Doreen forced herself to relax her fists. She sat down at the kitchen table. She had no answer. "I don't know, David. Maybe just because you're different."
"Everybody's different," said David.
"You ever have anything to do with those kids?" asked Doreen. "Any fights or arguments?"
"No, nothin'. We're in some of the same classes, but we don't hang out together or have anything to do with each other normally."
"David, Honey," said Doreen, "I don't have a good answer to your question, but that doesn't mean there isn't an answer. Let's you and me put that question on the shelf and keep looking for an answer. I'll tell you what I think right now, though. That hate comes from somewhere else. It's got nothing to do with you. You were just a convenient target where they could dump some of the hate that's inside them."
David absorbed what she had said, then leaned over and hugged her. "Thanks, Mom. I hope you're right."
Doreen hugged him back and said, "Me too, but listen, I've known you for a long time, and there is nothing, nothing hateful about you. You're the best."
"You've known me for a long time? Really?"
"Almost fourteen years now," said Doreen.
"I'm only thirteen, Mom."
"Yeah, but you and me go back before that. I started to know you when you were about as big as a peach."
"Ew, can we talk about something else now?"
"Okay, but let's not tell your dad right now about this bullying thing. He'd go ballistic. He'd be down at the school Monday morning to get some answers."
"He would?" said David, surprised.
"Yeah," said Doreen. "I know things have not been good between you two for a long time, too long, but you should always remember that he loves you more than anyone on earth, except me, maybe. If he knew someone laid a hand on you, he'd make sure they regretted it."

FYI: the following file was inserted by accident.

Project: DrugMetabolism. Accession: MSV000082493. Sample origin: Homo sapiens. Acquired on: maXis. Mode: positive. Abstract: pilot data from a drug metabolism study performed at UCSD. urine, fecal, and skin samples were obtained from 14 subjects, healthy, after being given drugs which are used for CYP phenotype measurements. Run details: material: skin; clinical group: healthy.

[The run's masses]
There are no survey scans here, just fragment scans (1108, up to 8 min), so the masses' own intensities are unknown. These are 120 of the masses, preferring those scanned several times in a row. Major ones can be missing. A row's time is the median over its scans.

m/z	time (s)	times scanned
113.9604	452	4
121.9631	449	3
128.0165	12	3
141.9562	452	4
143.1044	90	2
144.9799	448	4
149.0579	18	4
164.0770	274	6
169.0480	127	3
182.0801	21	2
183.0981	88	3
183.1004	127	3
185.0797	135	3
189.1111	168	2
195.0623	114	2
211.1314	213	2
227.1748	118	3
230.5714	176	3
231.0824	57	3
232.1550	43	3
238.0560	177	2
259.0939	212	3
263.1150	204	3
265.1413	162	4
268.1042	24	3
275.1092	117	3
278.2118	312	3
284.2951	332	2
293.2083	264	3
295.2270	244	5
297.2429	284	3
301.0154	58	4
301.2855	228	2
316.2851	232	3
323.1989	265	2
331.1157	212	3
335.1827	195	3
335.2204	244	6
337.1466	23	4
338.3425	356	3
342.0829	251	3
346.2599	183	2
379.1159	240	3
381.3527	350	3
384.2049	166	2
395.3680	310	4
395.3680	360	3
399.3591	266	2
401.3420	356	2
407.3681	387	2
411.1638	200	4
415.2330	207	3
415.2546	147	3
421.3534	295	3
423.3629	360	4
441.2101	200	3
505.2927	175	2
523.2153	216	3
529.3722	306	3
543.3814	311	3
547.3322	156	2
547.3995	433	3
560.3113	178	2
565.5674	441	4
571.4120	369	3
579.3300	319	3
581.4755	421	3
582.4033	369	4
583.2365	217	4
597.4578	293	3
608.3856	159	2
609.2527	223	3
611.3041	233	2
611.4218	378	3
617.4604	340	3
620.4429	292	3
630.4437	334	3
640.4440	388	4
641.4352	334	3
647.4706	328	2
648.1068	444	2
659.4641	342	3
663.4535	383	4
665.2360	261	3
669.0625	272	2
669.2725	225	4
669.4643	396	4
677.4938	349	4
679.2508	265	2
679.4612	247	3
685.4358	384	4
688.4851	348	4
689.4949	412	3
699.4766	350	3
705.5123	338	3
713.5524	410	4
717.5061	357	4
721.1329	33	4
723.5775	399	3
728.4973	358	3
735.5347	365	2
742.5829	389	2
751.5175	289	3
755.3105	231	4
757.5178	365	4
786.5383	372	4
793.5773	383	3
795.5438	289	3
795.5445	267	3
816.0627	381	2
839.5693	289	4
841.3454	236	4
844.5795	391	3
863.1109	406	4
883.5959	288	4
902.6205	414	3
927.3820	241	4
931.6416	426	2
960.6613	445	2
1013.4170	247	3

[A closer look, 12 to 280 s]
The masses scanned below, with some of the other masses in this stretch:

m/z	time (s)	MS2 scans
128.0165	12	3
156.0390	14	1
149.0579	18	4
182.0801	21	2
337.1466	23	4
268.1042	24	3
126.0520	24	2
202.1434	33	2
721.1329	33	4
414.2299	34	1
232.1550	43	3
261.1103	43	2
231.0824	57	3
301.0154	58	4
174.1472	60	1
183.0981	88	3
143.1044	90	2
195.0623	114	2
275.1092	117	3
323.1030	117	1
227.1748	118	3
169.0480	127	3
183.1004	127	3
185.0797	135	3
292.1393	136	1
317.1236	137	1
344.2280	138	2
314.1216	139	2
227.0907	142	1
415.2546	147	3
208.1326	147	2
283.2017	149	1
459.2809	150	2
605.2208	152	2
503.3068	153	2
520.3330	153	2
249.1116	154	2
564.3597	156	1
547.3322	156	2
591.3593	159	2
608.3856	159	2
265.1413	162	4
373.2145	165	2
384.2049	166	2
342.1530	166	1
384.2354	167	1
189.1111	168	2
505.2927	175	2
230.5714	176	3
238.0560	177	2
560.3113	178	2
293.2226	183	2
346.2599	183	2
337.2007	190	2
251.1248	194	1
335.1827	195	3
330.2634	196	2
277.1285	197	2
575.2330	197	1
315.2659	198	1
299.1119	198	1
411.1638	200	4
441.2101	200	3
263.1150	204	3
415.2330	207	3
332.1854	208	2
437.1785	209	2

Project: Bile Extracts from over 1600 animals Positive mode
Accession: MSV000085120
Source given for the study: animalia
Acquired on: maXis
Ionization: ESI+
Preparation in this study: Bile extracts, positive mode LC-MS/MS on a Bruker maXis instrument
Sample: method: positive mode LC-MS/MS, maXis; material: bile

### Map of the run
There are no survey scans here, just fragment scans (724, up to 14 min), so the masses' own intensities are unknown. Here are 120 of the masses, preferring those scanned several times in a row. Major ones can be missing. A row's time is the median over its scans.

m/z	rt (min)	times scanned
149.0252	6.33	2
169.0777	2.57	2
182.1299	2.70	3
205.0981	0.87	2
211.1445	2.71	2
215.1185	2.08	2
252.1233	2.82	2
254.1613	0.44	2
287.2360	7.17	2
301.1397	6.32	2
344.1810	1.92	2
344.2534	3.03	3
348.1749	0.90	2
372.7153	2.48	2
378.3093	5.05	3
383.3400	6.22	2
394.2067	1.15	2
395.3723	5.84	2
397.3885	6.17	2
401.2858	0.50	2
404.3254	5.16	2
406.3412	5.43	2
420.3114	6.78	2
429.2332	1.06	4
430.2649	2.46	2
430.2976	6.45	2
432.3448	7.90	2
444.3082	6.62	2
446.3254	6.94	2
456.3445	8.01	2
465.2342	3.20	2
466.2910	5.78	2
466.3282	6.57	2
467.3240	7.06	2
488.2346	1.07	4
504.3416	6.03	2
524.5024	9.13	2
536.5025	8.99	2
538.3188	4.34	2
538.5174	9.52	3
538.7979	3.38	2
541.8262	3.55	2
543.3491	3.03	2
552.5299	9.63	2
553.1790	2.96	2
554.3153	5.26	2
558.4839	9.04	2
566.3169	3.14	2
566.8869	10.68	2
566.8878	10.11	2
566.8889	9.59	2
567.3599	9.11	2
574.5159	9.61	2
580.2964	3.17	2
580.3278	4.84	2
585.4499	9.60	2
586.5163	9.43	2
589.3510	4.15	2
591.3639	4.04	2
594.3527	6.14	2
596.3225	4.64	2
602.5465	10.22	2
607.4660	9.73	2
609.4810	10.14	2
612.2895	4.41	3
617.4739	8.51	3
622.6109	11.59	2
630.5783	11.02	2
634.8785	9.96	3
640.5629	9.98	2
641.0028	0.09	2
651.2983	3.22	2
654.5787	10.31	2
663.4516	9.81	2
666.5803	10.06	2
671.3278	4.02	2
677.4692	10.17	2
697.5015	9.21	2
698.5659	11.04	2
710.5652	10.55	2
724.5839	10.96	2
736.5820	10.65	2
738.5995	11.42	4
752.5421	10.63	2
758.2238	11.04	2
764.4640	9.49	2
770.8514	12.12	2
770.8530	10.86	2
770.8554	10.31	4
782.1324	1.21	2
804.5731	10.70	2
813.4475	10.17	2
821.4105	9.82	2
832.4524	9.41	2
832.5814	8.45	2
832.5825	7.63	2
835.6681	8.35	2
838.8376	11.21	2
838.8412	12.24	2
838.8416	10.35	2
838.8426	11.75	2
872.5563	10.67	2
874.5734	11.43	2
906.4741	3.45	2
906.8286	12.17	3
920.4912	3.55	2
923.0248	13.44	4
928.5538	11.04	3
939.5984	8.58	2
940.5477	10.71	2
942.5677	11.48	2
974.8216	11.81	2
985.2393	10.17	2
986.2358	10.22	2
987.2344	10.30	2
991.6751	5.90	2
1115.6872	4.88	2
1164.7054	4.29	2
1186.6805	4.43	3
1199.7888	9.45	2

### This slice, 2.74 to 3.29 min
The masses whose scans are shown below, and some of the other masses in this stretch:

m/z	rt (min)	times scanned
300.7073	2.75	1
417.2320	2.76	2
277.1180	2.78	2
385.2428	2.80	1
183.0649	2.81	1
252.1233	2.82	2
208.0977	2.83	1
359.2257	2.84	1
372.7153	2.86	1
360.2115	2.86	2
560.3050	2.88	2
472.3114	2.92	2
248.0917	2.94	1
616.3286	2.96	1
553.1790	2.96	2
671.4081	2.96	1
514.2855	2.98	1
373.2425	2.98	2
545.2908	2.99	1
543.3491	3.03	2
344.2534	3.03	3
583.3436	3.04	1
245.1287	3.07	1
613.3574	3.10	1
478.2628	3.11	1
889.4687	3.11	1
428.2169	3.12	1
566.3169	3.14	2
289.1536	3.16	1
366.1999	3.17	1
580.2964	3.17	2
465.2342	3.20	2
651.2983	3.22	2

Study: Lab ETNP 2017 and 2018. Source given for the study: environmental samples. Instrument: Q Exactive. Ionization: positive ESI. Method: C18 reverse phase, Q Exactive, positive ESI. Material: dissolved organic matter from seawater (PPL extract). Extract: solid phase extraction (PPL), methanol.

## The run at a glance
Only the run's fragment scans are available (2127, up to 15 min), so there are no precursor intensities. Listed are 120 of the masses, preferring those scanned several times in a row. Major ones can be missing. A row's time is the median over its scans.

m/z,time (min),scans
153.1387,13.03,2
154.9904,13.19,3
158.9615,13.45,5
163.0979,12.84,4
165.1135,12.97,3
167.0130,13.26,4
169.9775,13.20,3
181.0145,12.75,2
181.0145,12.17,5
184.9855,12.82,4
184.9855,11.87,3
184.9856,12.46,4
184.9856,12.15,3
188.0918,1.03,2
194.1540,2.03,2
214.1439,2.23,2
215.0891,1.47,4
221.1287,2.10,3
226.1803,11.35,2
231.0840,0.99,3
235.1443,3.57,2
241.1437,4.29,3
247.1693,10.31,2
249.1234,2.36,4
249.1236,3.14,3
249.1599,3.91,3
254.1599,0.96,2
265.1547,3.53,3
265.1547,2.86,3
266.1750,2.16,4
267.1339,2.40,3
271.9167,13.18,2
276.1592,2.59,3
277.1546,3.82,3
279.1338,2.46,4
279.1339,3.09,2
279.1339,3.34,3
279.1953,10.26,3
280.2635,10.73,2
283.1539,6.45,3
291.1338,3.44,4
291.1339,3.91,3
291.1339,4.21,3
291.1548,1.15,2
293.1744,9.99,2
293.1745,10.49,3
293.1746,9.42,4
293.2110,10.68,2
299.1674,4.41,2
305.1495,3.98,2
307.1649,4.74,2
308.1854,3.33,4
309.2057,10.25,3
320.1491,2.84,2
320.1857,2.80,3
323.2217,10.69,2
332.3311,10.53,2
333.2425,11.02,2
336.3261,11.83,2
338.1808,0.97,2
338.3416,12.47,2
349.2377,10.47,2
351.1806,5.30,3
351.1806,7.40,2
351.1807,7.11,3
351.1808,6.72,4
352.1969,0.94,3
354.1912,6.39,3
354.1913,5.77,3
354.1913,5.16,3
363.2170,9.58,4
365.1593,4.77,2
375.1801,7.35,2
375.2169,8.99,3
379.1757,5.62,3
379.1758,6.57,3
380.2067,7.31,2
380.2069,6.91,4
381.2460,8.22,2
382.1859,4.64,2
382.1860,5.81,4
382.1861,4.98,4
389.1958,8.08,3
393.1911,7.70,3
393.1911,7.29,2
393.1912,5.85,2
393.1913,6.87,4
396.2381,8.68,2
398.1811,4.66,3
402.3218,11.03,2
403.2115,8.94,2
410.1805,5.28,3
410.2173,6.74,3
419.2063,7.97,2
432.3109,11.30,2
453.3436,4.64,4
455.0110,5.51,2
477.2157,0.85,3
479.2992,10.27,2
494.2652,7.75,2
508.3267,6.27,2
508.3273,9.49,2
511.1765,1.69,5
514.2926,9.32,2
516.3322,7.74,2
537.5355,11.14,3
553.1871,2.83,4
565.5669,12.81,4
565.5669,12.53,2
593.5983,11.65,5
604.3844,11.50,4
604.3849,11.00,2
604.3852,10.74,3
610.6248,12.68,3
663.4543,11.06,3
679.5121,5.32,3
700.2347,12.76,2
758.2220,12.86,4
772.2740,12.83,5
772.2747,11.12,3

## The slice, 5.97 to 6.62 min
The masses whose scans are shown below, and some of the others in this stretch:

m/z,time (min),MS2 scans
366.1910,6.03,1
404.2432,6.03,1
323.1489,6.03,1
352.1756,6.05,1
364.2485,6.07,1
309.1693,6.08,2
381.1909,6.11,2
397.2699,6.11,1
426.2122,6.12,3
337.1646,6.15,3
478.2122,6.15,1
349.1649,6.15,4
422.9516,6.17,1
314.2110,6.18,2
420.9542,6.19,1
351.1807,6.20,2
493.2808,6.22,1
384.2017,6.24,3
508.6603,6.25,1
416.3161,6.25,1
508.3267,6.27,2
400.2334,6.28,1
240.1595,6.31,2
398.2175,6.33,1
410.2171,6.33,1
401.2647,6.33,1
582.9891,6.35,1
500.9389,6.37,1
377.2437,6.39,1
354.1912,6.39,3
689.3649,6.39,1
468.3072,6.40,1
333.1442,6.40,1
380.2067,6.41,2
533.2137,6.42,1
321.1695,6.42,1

"Wow!" said David. He felt as if huge wheels were revolving in his head. He'd never imagined his father would defend him like that.
"Yeah," said Doreen. "He's never gonna tell you, not in a million years, but I know it's true, and you should know that too." She paused to let her words sink in. She wished she had said it years ago, instead of believing that her two males would work things out. All they had managed was an uneasy truce. As a result, Pete was missing a lot of David's boyhood, and David wasn't getting all the good fathering she knew Pete could give. She also worried that David was on the verge of puberty, if not already over the edge. There was some advice and information she knew should come from Pete rather than her.
Doreen continued, "Okay, I'll let this go for now, but if those boys do anything else or get physical with you again, we're gonna follow it up with the school. They may be terrorizing other kids who are not as stable and confident as you are. They need to learn that bullying is not acceptable. Okay?"
"Okay," said David.
Pete was clocking some overtime on a hobby farm near Jana Mountain. Richard Wilkins, an elderly male resident, was dead. The report said some horses had trampled him to death. It was routine that a deputy attended when anyone called in a 911 accidental death. He pulled into the yard and walked over to the Emergency Medical Technicians sitting on a wooden paddock fence, waiting for him. They pointed him to the blanket-covered body inside the fence.
When he lifted the blanket, it was a gut-wrenching sight. The man's head was mush. Judging by the hoof prints, it was clear it was horses that did the trampling. The gaudy pair of western boots the man wore drew Pete's eyes. The uppers had fancy silver inlays, and his spurs were gold plated. The stiletto-sharp points of the stainless steel rowels gleamed in the sun.
"Anybody see what happened?" he asked, as the ambulance crew gathered up the body.
"The wife called it in. She saw it. She seemed to take it pretty calmly. But maybe it hasn't registered yet. Sometimes a sudden death is like that. It takes time for people to realize someone just got snuffed out. She's in the house," said one of the ambulance attendants. He gestured to the other. "Jeff here called the daughter. Lives in town. She's on her way here now."
"Where's the horses?" asked Pete.
"Never saw 'em," said the ambulance driver. "They musta lit out after they done it."
Pete signed the documents that released the body to the EMTs and walked over to the house. He knocked on the back door and went inside.
An elderly woman sat at a worn kitchen table with her elbows on the table and her head in her hands. She looked to be seventy-five or eighty.
"Mrs. Wilkins?" said Pete, as he sat down.